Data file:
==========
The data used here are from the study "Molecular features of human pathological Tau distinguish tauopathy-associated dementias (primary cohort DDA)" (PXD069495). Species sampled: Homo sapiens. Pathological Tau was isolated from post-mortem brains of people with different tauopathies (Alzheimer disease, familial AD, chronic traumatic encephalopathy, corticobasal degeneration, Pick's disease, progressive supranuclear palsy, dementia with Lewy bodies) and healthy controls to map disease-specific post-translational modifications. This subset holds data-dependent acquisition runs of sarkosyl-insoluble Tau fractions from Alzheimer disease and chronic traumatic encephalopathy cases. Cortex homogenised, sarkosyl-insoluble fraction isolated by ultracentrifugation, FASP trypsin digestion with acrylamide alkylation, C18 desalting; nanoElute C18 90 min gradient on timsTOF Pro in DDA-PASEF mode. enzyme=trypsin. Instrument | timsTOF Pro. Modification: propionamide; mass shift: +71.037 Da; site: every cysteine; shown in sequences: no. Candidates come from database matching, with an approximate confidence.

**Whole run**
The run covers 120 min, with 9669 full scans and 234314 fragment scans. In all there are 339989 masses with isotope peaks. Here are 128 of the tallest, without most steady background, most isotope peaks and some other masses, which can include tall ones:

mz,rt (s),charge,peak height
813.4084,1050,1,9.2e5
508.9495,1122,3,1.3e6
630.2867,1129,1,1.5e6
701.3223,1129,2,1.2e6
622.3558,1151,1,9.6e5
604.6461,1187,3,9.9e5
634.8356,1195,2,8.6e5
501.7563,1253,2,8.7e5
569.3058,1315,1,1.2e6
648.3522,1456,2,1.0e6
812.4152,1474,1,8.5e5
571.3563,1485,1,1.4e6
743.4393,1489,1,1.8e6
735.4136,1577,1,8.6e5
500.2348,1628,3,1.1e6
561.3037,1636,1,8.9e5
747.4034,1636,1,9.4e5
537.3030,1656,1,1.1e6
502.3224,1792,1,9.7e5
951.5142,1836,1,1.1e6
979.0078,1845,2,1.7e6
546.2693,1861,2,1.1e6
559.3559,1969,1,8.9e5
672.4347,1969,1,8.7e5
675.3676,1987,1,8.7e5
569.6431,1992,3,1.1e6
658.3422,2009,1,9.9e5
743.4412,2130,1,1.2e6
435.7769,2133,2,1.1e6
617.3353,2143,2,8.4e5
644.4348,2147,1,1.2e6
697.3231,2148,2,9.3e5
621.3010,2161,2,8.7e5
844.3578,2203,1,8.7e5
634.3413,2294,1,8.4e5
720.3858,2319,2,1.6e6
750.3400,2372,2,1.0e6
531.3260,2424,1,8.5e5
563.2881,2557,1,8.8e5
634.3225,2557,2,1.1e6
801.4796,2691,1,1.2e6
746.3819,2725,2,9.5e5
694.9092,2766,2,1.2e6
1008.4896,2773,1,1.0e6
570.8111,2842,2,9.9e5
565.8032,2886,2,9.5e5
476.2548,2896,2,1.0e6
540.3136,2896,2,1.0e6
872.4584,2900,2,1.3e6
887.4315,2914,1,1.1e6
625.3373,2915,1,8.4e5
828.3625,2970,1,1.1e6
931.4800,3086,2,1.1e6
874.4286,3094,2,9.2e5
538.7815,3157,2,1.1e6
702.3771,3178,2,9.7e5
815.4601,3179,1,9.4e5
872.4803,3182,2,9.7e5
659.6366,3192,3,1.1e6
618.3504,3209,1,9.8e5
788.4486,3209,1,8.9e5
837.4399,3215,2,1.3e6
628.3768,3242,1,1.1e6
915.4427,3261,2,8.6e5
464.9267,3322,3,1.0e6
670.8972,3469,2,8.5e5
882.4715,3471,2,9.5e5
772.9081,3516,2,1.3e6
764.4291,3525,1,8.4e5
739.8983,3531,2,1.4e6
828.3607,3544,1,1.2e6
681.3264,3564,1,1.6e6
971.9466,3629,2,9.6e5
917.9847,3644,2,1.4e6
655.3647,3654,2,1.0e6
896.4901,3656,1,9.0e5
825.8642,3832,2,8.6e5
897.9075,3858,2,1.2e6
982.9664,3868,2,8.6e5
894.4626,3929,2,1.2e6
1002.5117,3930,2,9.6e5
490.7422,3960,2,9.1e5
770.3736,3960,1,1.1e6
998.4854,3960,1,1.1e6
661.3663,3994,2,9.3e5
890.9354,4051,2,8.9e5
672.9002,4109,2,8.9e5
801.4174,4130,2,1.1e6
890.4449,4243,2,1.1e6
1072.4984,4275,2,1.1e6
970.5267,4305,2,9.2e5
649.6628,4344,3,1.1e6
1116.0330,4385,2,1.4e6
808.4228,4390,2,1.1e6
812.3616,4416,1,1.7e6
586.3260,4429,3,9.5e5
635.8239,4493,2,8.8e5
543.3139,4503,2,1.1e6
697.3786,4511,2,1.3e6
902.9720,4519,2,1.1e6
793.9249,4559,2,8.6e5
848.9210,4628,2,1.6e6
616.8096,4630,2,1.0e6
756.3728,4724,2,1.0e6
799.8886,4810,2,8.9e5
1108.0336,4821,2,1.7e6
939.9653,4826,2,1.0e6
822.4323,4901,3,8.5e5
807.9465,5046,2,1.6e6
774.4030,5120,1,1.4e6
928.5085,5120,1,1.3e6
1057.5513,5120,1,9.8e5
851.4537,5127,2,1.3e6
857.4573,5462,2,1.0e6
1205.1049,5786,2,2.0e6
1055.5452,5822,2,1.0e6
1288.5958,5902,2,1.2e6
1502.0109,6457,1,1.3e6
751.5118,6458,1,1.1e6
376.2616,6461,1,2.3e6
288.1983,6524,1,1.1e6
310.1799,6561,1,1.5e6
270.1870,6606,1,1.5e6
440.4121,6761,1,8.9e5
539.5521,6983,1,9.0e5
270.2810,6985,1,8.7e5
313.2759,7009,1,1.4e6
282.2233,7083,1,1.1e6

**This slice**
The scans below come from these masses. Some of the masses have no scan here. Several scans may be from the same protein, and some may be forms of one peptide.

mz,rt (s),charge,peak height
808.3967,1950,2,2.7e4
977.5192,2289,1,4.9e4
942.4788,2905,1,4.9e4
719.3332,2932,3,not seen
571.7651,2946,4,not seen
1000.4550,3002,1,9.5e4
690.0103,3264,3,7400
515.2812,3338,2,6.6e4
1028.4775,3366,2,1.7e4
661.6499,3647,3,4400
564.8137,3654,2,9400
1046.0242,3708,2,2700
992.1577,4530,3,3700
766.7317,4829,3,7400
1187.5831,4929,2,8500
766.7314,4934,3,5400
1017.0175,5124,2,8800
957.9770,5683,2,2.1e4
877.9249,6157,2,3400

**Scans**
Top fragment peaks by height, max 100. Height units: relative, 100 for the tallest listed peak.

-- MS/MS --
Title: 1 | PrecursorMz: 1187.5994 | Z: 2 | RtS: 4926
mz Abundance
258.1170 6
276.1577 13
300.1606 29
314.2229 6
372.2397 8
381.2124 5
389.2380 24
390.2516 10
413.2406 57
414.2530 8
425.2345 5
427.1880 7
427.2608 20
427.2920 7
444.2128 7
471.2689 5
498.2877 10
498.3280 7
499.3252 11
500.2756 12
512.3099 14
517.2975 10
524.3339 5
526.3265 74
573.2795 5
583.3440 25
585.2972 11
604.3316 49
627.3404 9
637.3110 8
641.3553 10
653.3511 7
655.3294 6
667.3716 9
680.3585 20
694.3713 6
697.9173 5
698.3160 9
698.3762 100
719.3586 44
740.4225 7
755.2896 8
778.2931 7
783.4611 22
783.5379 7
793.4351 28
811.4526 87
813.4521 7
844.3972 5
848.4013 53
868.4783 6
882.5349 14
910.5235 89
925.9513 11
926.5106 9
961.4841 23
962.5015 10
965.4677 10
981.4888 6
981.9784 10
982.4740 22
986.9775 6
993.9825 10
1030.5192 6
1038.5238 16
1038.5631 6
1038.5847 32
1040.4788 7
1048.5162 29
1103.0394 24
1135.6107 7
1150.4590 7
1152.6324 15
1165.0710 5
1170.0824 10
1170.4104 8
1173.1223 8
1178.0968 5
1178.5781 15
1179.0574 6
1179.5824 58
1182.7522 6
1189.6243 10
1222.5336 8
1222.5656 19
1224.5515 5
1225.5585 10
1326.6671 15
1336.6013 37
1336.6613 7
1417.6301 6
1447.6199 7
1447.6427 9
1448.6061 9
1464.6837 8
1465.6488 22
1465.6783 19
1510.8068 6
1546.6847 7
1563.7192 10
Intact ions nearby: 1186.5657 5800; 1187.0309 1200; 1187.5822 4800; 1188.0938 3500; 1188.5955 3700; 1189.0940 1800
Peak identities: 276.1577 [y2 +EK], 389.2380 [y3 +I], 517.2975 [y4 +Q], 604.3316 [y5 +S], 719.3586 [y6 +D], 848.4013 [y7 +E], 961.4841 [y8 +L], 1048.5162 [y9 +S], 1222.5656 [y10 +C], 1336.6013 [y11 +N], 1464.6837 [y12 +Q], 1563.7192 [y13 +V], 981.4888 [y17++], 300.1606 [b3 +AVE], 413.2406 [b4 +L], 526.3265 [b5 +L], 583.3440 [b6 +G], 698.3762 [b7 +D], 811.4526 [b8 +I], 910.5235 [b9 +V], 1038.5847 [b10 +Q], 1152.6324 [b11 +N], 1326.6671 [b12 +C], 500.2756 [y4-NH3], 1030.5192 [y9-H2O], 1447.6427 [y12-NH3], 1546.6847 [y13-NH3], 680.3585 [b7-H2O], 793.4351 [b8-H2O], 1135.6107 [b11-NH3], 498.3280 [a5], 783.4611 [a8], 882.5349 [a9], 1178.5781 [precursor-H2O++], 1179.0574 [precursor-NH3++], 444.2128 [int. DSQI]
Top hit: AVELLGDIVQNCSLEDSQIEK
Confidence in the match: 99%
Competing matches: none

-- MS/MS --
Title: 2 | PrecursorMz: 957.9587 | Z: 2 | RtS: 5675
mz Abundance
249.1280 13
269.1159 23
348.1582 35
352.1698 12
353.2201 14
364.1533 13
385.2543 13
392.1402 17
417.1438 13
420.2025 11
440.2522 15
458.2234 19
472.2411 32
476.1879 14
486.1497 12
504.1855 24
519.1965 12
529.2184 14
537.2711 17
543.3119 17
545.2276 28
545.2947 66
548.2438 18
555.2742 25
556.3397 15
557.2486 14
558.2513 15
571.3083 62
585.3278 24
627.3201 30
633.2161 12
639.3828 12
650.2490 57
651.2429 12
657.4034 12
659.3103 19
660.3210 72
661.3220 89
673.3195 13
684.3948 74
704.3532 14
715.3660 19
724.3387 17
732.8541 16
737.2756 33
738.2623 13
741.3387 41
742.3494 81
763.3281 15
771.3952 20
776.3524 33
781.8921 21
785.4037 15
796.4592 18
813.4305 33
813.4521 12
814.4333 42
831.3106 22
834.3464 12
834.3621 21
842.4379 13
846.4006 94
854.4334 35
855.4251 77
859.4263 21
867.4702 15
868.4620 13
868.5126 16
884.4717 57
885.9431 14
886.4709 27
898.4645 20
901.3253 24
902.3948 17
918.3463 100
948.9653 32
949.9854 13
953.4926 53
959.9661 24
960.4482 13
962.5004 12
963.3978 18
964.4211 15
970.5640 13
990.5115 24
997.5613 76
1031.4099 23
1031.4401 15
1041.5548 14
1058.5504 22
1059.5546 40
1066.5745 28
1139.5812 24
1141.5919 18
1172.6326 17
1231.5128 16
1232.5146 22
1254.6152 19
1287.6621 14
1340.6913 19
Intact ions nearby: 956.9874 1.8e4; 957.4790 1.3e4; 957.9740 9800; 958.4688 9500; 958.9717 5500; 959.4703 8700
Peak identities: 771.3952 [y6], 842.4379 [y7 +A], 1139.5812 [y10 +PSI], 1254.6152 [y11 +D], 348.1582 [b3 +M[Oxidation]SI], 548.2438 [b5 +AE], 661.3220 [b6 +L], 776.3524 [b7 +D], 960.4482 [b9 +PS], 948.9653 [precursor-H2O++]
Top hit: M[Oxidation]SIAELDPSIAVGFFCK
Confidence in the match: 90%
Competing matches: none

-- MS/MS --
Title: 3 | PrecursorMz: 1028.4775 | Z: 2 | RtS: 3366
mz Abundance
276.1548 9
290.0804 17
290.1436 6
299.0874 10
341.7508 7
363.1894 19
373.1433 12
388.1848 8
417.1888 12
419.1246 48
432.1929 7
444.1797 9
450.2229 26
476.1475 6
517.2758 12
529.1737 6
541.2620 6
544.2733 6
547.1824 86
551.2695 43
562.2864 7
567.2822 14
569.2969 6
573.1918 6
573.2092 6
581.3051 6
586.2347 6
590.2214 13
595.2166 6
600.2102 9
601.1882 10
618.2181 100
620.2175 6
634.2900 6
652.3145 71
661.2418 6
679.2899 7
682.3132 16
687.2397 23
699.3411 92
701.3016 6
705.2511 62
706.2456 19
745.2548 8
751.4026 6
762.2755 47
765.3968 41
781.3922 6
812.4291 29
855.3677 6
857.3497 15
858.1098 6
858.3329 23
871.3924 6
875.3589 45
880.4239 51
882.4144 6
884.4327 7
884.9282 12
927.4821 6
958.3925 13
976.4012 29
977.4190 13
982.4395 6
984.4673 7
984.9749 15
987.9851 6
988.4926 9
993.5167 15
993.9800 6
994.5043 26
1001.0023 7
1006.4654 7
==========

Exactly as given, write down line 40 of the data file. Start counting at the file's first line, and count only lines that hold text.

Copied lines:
720.3858,2319,2,1.6e6